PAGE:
Afghanistan aiming to become a competitive Test side

Afghanistan aiming to become a competitive Test side

Afghanistan and Ireland gained full ICC Test membership by ICC in June 2017.

Rashid Khan | WICB

Shafiq Asmat Stanikzai – Chief executive officer of the Afghanistan Cricket Board (ACB), on Tuesday, said that they are aiming to become a competitive Test side in the next three years.

In June 2017, Afghanistan and Ireland gained full ICC Test membership by ICC, and now they are preparing for their first appearance in the longest format of the game, as Ireland set to make their Test debut against Pakistan at Malahide in May, while Afghan against India in Bengaluru from June 14-18.

It is known that Afghanistan is famous for their exploits in limited-overs internationals and their world-class performers Rashid Khan and Mohammad Nabi is playing in various Twenty20 leagues across the world.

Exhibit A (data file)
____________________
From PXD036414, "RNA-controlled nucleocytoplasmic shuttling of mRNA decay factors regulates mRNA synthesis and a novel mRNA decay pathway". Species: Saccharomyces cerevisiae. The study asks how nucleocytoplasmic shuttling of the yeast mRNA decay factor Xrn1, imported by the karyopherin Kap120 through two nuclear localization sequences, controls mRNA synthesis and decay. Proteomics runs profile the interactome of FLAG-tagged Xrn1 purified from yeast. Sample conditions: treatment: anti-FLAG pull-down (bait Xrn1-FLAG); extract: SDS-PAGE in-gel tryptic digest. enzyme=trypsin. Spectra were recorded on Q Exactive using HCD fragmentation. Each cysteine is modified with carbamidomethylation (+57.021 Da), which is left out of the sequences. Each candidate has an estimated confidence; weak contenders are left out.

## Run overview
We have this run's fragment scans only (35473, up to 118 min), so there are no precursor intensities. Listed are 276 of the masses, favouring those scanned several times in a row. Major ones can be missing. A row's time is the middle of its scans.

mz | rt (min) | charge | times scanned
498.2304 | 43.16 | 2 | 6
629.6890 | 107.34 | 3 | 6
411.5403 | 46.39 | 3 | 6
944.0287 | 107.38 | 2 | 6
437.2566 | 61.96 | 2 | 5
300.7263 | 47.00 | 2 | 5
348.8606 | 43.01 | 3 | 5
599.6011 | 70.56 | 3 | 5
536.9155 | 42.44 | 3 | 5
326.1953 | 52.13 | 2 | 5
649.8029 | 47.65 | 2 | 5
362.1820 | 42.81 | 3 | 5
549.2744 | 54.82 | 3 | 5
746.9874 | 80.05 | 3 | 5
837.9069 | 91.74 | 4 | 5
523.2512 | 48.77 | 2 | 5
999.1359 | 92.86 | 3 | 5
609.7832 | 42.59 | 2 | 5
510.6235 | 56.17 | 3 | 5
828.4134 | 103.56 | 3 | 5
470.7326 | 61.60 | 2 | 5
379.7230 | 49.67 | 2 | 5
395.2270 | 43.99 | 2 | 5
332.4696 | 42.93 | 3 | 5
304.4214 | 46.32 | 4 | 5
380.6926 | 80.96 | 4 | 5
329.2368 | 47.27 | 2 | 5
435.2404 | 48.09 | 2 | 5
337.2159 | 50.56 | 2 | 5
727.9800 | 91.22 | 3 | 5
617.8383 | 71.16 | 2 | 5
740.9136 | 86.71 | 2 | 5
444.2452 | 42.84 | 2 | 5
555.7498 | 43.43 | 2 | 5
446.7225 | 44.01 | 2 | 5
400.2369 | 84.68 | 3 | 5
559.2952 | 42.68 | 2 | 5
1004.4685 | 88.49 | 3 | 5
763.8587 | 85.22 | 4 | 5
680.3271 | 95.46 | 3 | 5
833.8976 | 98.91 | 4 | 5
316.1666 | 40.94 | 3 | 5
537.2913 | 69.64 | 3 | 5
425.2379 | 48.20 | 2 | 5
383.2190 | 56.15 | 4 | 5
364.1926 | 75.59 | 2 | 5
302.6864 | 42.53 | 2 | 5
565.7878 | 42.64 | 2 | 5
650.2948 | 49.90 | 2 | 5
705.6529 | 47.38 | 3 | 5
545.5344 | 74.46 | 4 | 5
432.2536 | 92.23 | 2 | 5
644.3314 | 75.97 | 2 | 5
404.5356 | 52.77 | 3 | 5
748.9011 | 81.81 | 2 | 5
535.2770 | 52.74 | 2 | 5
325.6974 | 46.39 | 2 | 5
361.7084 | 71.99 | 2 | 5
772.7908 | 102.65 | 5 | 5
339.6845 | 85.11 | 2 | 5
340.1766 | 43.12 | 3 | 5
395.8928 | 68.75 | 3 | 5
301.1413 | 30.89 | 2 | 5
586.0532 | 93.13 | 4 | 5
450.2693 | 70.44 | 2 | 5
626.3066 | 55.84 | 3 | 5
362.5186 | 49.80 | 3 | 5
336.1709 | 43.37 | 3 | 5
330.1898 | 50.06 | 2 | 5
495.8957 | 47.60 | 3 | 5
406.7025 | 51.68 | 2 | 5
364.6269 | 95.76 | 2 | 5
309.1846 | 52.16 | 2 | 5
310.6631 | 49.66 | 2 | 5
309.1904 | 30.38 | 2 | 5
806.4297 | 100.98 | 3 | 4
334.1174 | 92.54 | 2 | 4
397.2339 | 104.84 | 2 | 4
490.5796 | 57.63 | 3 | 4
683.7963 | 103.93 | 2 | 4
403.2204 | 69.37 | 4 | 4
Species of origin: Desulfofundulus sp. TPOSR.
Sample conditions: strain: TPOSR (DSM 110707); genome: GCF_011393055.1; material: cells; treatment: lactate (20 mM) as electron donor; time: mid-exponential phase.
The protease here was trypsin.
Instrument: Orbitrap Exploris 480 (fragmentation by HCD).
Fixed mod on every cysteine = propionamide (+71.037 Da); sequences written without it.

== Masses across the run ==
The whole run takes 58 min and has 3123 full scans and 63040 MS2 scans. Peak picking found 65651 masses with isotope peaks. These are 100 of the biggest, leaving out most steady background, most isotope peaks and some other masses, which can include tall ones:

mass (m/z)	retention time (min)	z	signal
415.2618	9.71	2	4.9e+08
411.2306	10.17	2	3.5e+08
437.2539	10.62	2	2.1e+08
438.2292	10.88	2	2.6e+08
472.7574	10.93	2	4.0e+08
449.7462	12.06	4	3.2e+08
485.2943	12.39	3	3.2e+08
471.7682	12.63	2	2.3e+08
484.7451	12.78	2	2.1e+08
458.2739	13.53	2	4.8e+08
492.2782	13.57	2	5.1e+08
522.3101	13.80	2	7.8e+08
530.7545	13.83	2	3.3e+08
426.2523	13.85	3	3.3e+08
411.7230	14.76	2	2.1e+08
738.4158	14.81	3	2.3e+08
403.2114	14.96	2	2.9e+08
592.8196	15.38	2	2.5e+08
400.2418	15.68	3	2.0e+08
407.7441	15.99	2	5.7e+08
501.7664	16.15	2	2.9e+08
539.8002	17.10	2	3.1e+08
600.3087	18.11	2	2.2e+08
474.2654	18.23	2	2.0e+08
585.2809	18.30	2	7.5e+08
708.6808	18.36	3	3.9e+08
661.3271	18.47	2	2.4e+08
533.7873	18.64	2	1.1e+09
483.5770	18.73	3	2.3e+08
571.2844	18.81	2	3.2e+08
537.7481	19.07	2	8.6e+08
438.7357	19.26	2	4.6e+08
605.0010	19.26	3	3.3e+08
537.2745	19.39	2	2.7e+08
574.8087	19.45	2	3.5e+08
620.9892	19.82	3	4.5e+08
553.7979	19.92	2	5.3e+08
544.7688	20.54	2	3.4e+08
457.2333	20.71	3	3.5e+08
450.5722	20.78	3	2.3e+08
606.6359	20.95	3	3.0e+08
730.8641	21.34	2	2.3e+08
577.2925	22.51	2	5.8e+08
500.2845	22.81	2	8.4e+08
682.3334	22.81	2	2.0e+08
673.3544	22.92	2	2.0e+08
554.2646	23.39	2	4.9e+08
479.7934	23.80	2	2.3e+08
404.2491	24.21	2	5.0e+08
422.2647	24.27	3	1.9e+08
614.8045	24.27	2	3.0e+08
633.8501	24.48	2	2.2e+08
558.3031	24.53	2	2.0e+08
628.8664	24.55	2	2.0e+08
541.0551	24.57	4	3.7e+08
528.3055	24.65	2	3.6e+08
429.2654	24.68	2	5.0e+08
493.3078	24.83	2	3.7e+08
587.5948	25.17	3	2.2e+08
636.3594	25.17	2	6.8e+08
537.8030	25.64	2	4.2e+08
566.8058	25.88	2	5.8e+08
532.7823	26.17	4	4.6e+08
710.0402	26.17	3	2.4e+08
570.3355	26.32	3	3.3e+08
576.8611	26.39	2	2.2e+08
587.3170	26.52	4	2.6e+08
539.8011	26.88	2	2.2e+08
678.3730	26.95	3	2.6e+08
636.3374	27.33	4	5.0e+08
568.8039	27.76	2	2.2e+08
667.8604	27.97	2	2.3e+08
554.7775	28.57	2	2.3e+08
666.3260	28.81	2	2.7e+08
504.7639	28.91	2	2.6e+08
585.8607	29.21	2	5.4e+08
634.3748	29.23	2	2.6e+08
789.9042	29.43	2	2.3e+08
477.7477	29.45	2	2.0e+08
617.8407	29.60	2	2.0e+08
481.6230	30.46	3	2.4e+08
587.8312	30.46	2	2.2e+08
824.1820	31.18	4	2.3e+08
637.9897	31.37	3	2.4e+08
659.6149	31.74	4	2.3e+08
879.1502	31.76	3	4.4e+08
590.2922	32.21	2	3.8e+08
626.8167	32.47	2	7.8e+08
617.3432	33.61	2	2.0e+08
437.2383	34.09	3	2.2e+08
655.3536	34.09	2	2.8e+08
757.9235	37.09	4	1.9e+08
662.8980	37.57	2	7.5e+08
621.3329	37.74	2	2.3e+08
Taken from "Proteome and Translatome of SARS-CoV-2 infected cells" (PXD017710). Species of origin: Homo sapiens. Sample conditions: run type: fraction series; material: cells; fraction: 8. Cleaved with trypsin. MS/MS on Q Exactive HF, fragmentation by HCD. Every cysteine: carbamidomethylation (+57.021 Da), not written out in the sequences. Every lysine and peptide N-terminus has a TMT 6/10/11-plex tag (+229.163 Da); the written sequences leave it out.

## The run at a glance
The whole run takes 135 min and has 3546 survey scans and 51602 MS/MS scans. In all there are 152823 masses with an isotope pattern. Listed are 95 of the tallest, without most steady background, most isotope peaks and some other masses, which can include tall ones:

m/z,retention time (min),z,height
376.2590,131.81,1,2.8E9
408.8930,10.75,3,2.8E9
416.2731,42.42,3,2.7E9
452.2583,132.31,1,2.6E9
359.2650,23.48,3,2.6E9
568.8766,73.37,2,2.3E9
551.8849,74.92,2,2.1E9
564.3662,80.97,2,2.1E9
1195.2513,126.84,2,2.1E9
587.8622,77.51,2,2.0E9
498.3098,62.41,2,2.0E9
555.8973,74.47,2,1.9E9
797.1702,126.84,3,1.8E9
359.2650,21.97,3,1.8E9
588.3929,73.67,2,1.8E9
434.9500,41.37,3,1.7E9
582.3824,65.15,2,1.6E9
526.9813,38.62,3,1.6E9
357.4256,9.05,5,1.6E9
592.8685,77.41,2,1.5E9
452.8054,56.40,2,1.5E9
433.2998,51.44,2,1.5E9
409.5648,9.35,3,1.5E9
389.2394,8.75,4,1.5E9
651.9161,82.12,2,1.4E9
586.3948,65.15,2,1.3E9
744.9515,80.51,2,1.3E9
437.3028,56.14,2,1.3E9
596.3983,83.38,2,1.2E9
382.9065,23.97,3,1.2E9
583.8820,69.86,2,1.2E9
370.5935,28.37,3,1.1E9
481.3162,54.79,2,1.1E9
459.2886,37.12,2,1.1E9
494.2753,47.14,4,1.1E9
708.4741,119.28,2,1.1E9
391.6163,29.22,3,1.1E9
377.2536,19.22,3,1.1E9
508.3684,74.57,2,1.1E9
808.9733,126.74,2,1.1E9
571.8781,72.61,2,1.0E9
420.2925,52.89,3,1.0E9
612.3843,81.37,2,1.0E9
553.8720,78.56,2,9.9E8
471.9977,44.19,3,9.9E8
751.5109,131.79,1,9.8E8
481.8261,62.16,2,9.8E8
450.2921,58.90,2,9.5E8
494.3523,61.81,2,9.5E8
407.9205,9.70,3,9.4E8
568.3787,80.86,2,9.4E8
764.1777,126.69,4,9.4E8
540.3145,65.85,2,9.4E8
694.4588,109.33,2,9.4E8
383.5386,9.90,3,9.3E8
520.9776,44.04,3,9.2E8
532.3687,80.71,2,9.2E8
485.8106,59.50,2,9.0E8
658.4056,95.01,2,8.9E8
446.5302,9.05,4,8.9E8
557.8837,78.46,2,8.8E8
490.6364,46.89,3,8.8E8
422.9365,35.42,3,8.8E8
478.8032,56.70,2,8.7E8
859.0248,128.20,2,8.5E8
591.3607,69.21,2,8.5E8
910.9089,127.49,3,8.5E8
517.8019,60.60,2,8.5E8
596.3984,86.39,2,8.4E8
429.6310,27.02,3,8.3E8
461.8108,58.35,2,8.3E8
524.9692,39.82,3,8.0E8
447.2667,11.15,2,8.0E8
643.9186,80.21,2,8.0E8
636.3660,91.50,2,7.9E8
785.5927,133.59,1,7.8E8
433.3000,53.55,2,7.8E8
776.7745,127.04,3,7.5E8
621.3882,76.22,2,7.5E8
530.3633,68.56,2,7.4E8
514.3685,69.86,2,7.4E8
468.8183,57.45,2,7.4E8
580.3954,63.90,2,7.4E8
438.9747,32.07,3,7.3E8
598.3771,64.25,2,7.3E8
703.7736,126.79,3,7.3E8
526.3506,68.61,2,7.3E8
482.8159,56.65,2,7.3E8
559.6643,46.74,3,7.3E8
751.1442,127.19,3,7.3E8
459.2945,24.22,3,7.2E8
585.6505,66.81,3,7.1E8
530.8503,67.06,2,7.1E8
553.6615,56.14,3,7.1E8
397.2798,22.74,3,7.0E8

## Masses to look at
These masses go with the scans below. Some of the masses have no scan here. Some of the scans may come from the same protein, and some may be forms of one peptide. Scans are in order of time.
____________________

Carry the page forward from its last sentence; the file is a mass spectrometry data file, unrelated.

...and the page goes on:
Afghanistan is now aiming to become a competitive side in the Test cricket, as Afghanistan officials have full confidence on their coming raw talent through whom they can become a competitive member of the international Test family.

According to a report in The Indian Express, Stanikzai said, “We have a lot of good junior players emerging in our country. It is raw talent which needs polish and exposure. We aim to become a competitive Test side in the next three years.”

The ACB official further said, “We have won the ICC Intercontinental Cup twice, and were runners-up once. We have a functional first-class system back home and a pool of 170 full-time players. Facing India in our first Test will be a mighty challenge, but we are confident of providing them good preparation for the tour of England on which they will embark on soon afterwards.”

Afghanistan has been playing their homes matches in UAE and Greater Noida, India, as they has not been able to play at home for security reasons, and ACB chief executive said that it is a major setback for the Afghan cricket.

Stanikzai signed off by saying, “Not playing at home is a major setback for us. We are not able to showcase the Afghan flavour of cricket. We have hosted some matches in the UAE, but it suits us more to have the games in India as it costs less and the conditions are to our liking. Always playing away is a challenge. However, all our senior players participate in our domestic competitions, which allow the local fans to watch their heroes in action and also inspire the upcoming cricketers.”


By Rashmi Nanda - 17 Jan, 2018

    Share Via